Franchising is a $144 billion sector in Australia.
Franchising adds a layer of experience and certainty to a new
business venture that is not present in a non-franchised start-up.
It is similar to purchasing a new business, but without the
responsibility of taking over existing hidden liabilities.
The Franchisor is expanding their business by allowing the
Franchisee to use their brand, reputation and business model for a
fee paid by the Franchisee. The Franchisee is paying that fee to
start a new business based on a model with a history of success but
is agreeing to be restricted in the way in which the business is
run to limit the chances of failure.
A Franchisor intends to offer a Franchisee a simple model for
the Franchisee to follow and achieve the Franchisor's success.
The Franchisee intends to receive a properly structured business
with a strong reputation that will be quickly successful. If this
is the case then the success of the Franchise should be primarily
determined by the business concept, market forces, timing and the
effort of the parties.
However, even with the best of intentions, not all Franchisees
or Franchises will succeed as our Franchise Lawyers often see.
Failure can come in many ways, and Franchising is not without its
risks. Franchisees should remember that without significant
'skin in the game' the Franchisor may be invested in the
success of the Franchise, but not in its failure. Similarly,
Franchisors should remember that a Franchise's success will be
determined by the motivation and ability of its Franchisee –
a Franchise is rarely successful solely because it is based on a
good model – it is the commitment of the Franchisee to its
Franchisees and the execution of that model that determines the
Where things go wrong are often in the promises that are made
that do not bear fruit. This is why open communication is essential
to establish a Franchise that is successful for the Franchisor and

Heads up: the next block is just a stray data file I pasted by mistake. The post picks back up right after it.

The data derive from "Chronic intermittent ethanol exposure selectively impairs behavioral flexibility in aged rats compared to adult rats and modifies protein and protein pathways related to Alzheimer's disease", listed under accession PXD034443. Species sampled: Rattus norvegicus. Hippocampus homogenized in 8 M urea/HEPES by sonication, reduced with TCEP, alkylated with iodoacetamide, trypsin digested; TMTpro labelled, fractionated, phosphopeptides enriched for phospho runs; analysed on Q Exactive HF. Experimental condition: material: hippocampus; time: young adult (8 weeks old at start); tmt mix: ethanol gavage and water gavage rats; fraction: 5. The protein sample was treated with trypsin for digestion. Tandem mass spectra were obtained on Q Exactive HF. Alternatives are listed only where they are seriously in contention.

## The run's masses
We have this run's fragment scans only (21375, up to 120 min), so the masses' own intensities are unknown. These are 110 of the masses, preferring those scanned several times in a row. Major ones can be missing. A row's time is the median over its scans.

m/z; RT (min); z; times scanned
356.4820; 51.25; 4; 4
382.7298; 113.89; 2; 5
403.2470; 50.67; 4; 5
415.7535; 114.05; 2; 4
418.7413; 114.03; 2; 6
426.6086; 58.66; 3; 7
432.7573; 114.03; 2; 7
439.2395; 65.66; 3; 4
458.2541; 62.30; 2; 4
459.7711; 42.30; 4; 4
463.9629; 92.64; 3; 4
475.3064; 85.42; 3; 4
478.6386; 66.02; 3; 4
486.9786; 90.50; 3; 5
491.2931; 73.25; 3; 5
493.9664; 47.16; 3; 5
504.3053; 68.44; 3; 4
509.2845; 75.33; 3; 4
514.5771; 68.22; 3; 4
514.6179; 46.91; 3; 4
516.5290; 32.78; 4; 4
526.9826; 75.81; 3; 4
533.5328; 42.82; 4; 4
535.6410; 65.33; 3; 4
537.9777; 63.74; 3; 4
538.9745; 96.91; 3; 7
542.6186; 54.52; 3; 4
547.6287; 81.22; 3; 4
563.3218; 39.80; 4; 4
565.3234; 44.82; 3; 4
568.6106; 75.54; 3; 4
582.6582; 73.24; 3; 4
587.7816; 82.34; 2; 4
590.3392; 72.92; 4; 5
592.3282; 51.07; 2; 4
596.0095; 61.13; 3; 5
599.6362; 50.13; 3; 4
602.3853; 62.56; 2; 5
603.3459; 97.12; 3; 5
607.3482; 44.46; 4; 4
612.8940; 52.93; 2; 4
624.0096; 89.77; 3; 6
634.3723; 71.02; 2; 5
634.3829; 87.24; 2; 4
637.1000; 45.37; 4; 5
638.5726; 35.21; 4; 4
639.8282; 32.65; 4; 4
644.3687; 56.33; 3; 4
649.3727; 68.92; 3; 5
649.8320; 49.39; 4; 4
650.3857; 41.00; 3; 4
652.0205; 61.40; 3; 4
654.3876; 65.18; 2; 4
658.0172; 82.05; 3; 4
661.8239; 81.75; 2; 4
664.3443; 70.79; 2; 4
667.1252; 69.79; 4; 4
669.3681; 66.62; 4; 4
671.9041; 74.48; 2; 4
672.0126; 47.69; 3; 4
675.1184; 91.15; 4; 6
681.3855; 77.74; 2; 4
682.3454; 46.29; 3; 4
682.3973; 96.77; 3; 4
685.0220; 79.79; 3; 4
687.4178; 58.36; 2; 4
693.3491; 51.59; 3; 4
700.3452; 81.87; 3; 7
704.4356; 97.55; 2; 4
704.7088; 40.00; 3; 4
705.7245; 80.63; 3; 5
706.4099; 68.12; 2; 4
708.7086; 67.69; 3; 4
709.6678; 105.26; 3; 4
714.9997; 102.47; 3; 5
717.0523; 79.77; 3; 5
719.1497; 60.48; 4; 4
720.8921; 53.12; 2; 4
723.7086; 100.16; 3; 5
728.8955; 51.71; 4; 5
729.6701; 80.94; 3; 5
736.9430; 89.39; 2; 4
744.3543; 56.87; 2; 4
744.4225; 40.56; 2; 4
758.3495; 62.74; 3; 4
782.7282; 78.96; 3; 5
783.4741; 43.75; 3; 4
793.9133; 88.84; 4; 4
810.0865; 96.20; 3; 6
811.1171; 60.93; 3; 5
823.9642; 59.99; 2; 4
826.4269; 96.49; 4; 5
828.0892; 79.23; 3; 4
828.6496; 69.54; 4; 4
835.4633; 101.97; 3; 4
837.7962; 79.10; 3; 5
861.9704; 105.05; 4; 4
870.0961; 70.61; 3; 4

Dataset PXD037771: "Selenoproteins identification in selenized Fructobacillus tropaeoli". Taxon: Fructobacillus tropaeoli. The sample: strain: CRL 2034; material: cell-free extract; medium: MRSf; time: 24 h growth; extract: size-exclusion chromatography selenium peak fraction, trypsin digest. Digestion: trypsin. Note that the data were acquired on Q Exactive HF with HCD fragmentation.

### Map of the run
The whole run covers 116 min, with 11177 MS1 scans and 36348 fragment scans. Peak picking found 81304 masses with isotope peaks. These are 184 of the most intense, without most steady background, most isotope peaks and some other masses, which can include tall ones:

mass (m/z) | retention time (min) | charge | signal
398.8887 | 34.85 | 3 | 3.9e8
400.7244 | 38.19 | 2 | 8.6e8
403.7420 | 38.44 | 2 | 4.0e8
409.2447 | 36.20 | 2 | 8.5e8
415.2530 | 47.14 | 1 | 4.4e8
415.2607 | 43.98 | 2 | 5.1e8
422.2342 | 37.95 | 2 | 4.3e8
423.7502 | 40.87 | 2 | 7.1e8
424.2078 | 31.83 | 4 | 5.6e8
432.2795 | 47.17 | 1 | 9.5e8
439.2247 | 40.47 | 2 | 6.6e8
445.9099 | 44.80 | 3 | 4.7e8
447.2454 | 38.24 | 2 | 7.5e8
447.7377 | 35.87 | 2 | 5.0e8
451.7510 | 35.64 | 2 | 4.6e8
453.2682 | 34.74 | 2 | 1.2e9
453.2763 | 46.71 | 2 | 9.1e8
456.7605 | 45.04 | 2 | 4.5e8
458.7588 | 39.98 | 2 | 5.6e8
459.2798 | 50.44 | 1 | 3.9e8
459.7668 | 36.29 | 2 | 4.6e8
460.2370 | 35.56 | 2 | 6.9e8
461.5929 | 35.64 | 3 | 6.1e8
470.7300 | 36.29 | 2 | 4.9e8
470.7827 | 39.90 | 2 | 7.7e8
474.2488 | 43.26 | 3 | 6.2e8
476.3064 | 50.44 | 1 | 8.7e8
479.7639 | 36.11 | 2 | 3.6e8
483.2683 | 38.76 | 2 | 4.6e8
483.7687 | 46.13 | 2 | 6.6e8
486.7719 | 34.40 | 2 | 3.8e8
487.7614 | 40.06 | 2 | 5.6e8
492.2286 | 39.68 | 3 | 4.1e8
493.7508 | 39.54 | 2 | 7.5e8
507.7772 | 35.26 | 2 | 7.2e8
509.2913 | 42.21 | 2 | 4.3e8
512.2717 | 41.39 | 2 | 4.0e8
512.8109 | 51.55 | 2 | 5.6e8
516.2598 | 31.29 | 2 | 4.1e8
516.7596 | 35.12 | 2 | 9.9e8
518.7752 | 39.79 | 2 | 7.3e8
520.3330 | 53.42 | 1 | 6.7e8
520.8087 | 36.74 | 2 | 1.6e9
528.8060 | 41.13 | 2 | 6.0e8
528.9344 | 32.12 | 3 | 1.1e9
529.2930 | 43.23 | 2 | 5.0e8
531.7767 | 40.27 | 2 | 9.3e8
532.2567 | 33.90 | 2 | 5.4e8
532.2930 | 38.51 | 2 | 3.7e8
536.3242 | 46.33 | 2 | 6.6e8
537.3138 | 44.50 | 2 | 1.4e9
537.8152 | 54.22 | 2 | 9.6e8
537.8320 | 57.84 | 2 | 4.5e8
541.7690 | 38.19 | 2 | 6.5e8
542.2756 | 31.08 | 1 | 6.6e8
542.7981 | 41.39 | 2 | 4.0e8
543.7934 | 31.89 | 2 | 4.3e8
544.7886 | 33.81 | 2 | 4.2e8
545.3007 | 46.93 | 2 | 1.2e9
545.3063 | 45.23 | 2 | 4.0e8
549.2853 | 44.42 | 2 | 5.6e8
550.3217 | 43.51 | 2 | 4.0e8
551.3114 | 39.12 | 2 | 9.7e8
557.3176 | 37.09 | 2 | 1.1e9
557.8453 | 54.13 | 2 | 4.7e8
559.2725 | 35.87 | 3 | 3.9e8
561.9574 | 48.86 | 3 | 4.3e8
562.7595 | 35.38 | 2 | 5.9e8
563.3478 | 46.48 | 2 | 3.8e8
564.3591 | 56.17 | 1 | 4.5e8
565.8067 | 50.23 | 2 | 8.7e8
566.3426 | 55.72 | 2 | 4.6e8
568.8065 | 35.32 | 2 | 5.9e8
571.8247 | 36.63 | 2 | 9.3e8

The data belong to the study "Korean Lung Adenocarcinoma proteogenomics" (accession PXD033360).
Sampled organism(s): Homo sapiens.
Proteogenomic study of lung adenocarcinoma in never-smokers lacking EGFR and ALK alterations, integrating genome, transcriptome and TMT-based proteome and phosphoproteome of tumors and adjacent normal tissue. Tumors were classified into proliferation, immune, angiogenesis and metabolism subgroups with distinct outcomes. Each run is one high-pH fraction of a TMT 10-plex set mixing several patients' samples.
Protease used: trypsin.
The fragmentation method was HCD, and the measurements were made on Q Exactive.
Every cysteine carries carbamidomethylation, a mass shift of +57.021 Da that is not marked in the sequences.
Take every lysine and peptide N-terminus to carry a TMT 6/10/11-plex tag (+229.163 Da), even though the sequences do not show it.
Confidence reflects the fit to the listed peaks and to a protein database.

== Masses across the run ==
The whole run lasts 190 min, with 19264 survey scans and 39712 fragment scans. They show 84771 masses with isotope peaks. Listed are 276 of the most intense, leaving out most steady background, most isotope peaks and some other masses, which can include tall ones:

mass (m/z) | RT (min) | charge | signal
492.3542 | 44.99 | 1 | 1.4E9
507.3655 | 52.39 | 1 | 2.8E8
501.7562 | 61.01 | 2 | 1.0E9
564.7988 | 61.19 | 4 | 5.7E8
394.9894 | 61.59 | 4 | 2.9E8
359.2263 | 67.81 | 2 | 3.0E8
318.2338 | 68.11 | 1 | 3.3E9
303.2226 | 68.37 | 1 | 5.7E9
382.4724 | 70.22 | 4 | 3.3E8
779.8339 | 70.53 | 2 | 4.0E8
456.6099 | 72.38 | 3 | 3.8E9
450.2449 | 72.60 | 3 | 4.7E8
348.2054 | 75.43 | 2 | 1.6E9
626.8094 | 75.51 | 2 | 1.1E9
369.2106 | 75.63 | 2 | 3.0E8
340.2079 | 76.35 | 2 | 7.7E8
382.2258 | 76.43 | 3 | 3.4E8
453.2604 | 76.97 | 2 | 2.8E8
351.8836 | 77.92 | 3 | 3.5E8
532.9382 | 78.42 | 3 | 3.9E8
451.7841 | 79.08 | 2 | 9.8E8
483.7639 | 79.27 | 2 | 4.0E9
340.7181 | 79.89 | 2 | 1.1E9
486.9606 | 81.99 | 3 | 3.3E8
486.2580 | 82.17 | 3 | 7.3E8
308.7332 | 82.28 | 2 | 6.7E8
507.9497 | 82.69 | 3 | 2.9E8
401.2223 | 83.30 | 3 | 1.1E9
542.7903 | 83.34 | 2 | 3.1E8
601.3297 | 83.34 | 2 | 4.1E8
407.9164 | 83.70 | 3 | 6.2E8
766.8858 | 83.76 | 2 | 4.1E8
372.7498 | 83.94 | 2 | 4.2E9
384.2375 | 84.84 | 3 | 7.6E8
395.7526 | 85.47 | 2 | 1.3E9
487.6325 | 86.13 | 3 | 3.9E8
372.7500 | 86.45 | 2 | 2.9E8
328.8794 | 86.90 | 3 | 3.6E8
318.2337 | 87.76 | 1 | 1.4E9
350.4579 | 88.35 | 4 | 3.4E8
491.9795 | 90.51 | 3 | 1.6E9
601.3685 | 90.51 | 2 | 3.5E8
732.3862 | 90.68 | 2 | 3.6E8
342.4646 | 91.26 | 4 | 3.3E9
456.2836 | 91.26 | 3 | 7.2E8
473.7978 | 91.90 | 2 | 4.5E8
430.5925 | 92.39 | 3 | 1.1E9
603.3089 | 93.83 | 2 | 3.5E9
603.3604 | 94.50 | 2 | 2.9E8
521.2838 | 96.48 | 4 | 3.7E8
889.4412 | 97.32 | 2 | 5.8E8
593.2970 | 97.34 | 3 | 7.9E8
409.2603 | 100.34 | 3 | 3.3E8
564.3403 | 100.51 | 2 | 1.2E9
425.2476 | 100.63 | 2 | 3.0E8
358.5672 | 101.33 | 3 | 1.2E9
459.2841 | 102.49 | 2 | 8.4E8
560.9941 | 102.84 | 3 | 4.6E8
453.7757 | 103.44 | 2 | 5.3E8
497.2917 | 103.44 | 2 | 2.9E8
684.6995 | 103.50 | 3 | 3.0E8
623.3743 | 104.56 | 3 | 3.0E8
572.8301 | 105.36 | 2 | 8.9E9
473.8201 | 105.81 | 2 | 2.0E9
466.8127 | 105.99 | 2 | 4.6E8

An advantage in purchasing a Franchise is that the Franchising
Code of Conduct (as replaced on 1 January 2015) governs the
relationship between Franchisor, Franchisee and prospective
Franchisees. This new Code is quite beneficial to protecting
Franchisors, Franchisees and prospective Franchisees, but is only
useful to the extent that the Franchisor, Franchisee and
prospective Franchisee know and understand their rights.
For example, a prospective Franchisor is obliged under the Code
to create a disclosure document relating to its Franchise that
gives a prospective Franchisee current information that is material
to the running of the Franchised business to help the prospective
Franchisee to make a reasonably informed decision about the
For the Franchisor, the disclosure document is the first step in
establishing the model to success that they wish to build and puts
in one place the promises about the chances of success of their
Franchise. Getting the disclosure document correct ensures that the
Franchisor is both able to sell their model and comply with their
obligations under the law. There are serious penalties for
Franchisors for non-compliance with the Code and its disclosure
obligations (for example see this blog on overselling your
Franchise), which is why Franchisors should receive legal and
financial advice on preparing their disclosure document.
For the Franchisee, the disclosure document is their first
chance to "look under the hood" of the model and get an
idea how replicable the Franchisor's success will be. The
Franchisee who knows their rights will be able to review a
disclosure document and understand what powers they will have
should the business model fail as a result of inaccurate or
The content of this article is intended to provide a general
guide to the subject matter. Specialist advice should be sought
about your specific circumstances.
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